Polyphony: The Rhythm of Musical Development, the Music Lesson and the Academic Year
Magrath, Jane, American Music Teacher
Q. You have spoken about the sound ideal for a piece and of the importance of projecting a musical interpretation and performance to that very high level. Would you clarify this?
A. In the mind's ear, one has an ideal of the perfect performance of a piece. You may have even heard this perfect performance, perhaps by a concert artist, on a recording or even in a wonderful interpretation by a student. This ideal is all encompassing, including tone, tempo, interpretation, inflection, finesse and, most of all, the piece is convincing in energy and emotion of that work. The sound ideal refers to the mental image of how a piece of music in an ideal form might sound in performance. It is the highest imaginable level of performance a person has for a particular piece of music.
What happens in teaching is that, while we want a student to come so very close to that sound image we have in our minds, sometimes a teacher will allow a student to stop working on a piece of music when the student's performance is too flawed or too far from achieving the quality the student can achieve. Sometimes the teacher unknowingly becomes influenced by hearing a poor rendition week after week from one student or from several students, in which case, the teacher loses the high standard she once strived for in a particular piece or with a student. A singer friend of mine calls this the "Caro mio ben" affect. This piece, known by many pianists who accompany singers, is part of the standard vocal repertoire and sung especially by beginning singers. While the vocalist may sing the notes correctly at the correct tempo and with proper pronunciation, the artistry and nuance are not there. Hearing a Pavorotti recording of a native Italian speaker using all his mature art to sing a lovely song brings the teacher back to the ideal to be strived for--brings life to this piece so commonly sung and not always sung artistically.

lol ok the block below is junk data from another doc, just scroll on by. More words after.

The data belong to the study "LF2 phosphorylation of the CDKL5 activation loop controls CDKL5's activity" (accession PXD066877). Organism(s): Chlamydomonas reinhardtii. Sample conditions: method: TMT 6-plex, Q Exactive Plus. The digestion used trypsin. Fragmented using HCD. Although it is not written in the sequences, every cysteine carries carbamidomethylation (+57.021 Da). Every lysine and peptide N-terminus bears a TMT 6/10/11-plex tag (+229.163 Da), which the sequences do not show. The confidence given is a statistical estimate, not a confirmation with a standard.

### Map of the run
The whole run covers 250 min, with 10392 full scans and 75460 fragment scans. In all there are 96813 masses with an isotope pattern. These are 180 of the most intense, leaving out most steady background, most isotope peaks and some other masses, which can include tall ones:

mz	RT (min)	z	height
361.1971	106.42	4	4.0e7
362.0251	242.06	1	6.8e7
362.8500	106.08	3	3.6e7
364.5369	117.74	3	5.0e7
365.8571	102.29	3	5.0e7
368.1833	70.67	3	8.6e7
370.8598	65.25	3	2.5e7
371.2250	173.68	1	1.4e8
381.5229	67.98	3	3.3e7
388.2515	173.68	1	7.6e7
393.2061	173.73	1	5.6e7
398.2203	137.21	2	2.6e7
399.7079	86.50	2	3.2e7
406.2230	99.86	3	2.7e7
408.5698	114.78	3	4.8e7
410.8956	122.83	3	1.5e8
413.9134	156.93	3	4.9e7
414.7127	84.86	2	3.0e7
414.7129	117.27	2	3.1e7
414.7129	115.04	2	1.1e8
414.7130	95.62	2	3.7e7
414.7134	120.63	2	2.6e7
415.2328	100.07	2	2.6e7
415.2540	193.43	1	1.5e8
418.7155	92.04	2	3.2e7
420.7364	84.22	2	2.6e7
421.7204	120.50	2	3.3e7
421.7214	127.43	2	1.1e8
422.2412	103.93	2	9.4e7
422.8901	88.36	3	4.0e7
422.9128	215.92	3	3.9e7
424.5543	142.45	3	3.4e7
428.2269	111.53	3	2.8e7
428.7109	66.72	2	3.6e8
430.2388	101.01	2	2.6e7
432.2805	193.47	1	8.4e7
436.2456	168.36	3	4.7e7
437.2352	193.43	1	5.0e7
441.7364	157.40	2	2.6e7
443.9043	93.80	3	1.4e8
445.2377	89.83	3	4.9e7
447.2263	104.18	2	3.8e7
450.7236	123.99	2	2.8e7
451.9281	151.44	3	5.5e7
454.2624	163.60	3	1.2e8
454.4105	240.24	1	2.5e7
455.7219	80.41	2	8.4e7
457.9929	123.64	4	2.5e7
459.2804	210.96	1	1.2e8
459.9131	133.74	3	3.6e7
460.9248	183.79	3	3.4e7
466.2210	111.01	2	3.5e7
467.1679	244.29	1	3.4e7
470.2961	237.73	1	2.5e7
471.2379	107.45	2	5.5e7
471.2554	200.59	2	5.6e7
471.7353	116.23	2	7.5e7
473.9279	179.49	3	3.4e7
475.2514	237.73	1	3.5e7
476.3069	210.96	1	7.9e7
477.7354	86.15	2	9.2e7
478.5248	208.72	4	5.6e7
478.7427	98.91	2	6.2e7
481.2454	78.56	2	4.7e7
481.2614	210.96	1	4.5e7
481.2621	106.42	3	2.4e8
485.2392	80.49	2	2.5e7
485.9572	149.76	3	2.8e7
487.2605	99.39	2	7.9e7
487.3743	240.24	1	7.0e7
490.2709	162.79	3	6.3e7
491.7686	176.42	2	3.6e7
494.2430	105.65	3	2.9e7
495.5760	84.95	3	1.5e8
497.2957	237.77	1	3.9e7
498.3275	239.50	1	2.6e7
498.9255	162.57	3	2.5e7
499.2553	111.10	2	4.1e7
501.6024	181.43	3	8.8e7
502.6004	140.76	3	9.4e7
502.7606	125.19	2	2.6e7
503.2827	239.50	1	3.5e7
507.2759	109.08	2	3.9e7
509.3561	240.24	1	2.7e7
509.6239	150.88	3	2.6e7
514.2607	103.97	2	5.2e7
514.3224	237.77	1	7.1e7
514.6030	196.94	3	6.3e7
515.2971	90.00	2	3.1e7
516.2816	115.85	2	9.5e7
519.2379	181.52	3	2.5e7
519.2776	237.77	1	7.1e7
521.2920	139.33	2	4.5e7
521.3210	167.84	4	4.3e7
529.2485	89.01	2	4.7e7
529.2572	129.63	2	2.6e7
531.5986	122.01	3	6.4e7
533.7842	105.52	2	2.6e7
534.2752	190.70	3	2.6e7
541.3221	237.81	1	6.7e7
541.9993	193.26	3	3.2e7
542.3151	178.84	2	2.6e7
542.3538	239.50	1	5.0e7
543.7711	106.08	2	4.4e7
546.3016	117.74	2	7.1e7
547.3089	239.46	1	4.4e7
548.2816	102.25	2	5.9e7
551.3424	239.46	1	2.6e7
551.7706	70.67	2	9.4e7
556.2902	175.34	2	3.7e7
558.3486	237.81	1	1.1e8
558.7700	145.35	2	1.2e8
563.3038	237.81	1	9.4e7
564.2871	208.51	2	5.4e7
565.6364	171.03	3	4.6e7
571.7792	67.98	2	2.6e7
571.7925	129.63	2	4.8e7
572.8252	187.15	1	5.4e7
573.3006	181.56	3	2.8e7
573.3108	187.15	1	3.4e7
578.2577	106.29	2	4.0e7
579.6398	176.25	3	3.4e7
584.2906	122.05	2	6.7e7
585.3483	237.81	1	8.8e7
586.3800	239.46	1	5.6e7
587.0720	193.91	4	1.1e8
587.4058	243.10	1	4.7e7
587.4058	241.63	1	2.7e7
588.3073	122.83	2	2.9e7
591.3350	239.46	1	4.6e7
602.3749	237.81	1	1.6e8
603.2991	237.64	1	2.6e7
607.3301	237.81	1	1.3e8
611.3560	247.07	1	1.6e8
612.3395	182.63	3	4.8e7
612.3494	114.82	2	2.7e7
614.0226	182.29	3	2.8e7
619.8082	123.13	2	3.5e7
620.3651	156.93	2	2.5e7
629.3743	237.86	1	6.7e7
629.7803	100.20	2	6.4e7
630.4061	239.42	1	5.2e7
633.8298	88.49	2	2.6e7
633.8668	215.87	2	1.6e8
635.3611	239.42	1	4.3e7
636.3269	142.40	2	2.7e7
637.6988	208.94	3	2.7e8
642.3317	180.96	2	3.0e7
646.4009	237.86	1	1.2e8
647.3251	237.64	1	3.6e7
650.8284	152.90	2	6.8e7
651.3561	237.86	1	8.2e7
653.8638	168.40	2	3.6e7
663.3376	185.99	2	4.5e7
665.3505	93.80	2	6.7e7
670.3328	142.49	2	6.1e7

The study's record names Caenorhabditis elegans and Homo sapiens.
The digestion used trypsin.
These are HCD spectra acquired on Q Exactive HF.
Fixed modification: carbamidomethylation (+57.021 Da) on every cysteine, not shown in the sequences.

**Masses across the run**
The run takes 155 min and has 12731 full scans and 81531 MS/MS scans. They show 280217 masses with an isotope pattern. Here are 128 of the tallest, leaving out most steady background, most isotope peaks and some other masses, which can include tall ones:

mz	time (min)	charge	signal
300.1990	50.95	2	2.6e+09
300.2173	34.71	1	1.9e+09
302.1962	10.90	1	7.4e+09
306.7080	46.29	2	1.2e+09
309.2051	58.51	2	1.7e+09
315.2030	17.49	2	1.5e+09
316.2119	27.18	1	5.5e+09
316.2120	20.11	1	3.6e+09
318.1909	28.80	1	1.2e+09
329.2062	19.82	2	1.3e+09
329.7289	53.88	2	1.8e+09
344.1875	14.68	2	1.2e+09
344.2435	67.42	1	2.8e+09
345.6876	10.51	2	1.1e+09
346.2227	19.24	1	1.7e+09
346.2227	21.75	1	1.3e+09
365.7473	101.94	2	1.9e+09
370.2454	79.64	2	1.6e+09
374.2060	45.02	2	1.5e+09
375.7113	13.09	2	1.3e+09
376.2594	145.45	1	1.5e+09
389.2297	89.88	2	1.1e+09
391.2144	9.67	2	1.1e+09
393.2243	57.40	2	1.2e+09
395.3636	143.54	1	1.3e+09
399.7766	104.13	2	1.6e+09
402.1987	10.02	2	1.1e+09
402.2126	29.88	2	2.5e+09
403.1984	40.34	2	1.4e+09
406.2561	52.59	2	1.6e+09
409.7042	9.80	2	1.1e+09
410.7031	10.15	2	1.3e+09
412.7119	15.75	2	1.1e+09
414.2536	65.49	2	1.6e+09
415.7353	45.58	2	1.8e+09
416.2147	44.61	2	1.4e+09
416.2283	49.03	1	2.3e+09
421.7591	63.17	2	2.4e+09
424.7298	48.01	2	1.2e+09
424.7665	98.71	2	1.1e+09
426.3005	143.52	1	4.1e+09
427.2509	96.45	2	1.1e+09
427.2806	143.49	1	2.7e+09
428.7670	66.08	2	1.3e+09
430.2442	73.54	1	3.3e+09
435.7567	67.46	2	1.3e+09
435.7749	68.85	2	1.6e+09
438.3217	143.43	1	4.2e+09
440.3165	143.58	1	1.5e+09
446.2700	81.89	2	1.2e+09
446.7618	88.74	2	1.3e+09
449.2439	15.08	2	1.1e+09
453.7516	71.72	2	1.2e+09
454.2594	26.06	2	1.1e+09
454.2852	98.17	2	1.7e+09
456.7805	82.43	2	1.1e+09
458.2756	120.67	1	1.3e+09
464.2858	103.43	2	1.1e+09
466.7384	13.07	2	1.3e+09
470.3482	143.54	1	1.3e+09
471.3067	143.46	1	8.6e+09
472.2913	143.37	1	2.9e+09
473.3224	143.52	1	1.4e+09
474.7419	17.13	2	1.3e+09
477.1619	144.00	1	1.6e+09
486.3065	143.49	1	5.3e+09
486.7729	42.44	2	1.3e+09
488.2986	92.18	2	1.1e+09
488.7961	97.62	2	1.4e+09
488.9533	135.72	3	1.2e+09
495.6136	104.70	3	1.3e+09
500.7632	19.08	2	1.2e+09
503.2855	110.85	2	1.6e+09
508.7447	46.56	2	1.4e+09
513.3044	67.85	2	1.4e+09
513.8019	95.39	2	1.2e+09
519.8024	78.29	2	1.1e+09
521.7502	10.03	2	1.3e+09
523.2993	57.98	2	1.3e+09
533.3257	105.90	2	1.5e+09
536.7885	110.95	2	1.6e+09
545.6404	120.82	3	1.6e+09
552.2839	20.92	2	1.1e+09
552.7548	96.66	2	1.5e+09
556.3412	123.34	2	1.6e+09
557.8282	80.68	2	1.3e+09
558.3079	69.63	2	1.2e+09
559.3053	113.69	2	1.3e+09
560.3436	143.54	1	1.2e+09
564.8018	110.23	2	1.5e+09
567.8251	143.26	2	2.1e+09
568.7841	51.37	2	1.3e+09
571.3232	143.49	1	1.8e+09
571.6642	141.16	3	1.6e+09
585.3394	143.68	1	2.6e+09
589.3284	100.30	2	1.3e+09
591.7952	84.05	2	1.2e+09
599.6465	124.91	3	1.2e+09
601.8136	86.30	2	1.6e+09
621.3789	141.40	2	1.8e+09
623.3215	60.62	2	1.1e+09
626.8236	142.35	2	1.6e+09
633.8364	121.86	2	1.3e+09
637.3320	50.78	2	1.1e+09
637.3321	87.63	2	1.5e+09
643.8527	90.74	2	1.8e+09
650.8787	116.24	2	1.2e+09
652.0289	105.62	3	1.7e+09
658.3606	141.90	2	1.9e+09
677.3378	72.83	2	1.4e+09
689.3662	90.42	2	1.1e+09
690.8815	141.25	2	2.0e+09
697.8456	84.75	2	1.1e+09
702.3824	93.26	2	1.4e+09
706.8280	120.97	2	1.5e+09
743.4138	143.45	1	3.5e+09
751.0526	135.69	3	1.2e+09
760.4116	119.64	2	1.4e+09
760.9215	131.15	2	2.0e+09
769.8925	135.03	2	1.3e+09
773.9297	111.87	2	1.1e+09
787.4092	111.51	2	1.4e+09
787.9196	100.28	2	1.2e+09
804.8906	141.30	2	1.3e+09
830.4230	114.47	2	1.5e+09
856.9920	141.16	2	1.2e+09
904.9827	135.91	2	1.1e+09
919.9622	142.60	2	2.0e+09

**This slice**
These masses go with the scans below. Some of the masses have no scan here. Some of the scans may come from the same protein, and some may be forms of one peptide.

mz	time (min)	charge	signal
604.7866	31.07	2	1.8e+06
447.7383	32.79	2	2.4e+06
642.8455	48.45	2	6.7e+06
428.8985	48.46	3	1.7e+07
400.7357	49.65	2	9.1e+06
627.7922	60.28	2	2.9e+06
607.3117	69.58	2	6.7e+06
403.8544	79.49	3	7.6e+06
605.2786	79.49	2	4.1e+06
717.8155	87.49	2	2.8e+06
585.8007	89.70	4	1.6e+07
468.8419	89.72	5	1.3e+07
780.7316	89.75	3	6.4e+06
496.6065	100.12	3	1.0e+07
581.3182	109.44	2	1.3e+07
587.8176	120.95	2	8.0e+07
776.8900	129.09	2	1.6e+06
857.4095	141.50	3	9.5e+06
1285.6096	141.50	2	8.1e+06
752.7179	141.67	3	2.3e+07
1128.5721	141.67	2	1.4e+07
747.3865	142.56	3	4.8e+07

The remedy is first to be aware that this is possible and to do everything in our power not to let this happen. Teachers always must continue to surround themselves with high-level, artistic musical performances and want to continue to play and study as much as possible. Listening to music, live and recorded, is vital to keeping our musical ears open to the enormous range of possibilities for interpretations, colors and finesse in musical performance.
It is acceptable and desirable to demand high levels of performance from a student. Most successful teachers know the right time to leave a piece, when the student has reached his own capacity and when they are pushing a student too far. Likewise, they know when not to stop working on the piece of music.
We live in an increasingly goal-oriented and immediate gratification culture. You may find students who race through books with a conscious or unconscious attitude of "I learned the notes, so I'm ready to go on." As the teacher, you may hear the "insignificant" but regular stumbles that signify the piece is not truly learned. Full security is achieved by being able to play a piece in a satisfying way, not just most of the time, but consistently, every time they play. I address ways to achieve this in the answer to the next question.
If you hear that sound ideal in your ear and the piece is appropriate in terms of musical and technical difficulty for the student, there is no reason not to experiment by asking more of that student. Students will mold themselves to our expectations, and if the piece is right for them, we should expect the best of the piece and the best the student is able to give. Any demonstration in the lesson on the part of the teacher is helpful in this regard.
Q. Sometimes my students seem to locked in a performance interpretation. What can I do to change that?
A. If a student can play a piece at three different tempos, and perform convincingly at three tempos, then often she or he really knows that piece well. …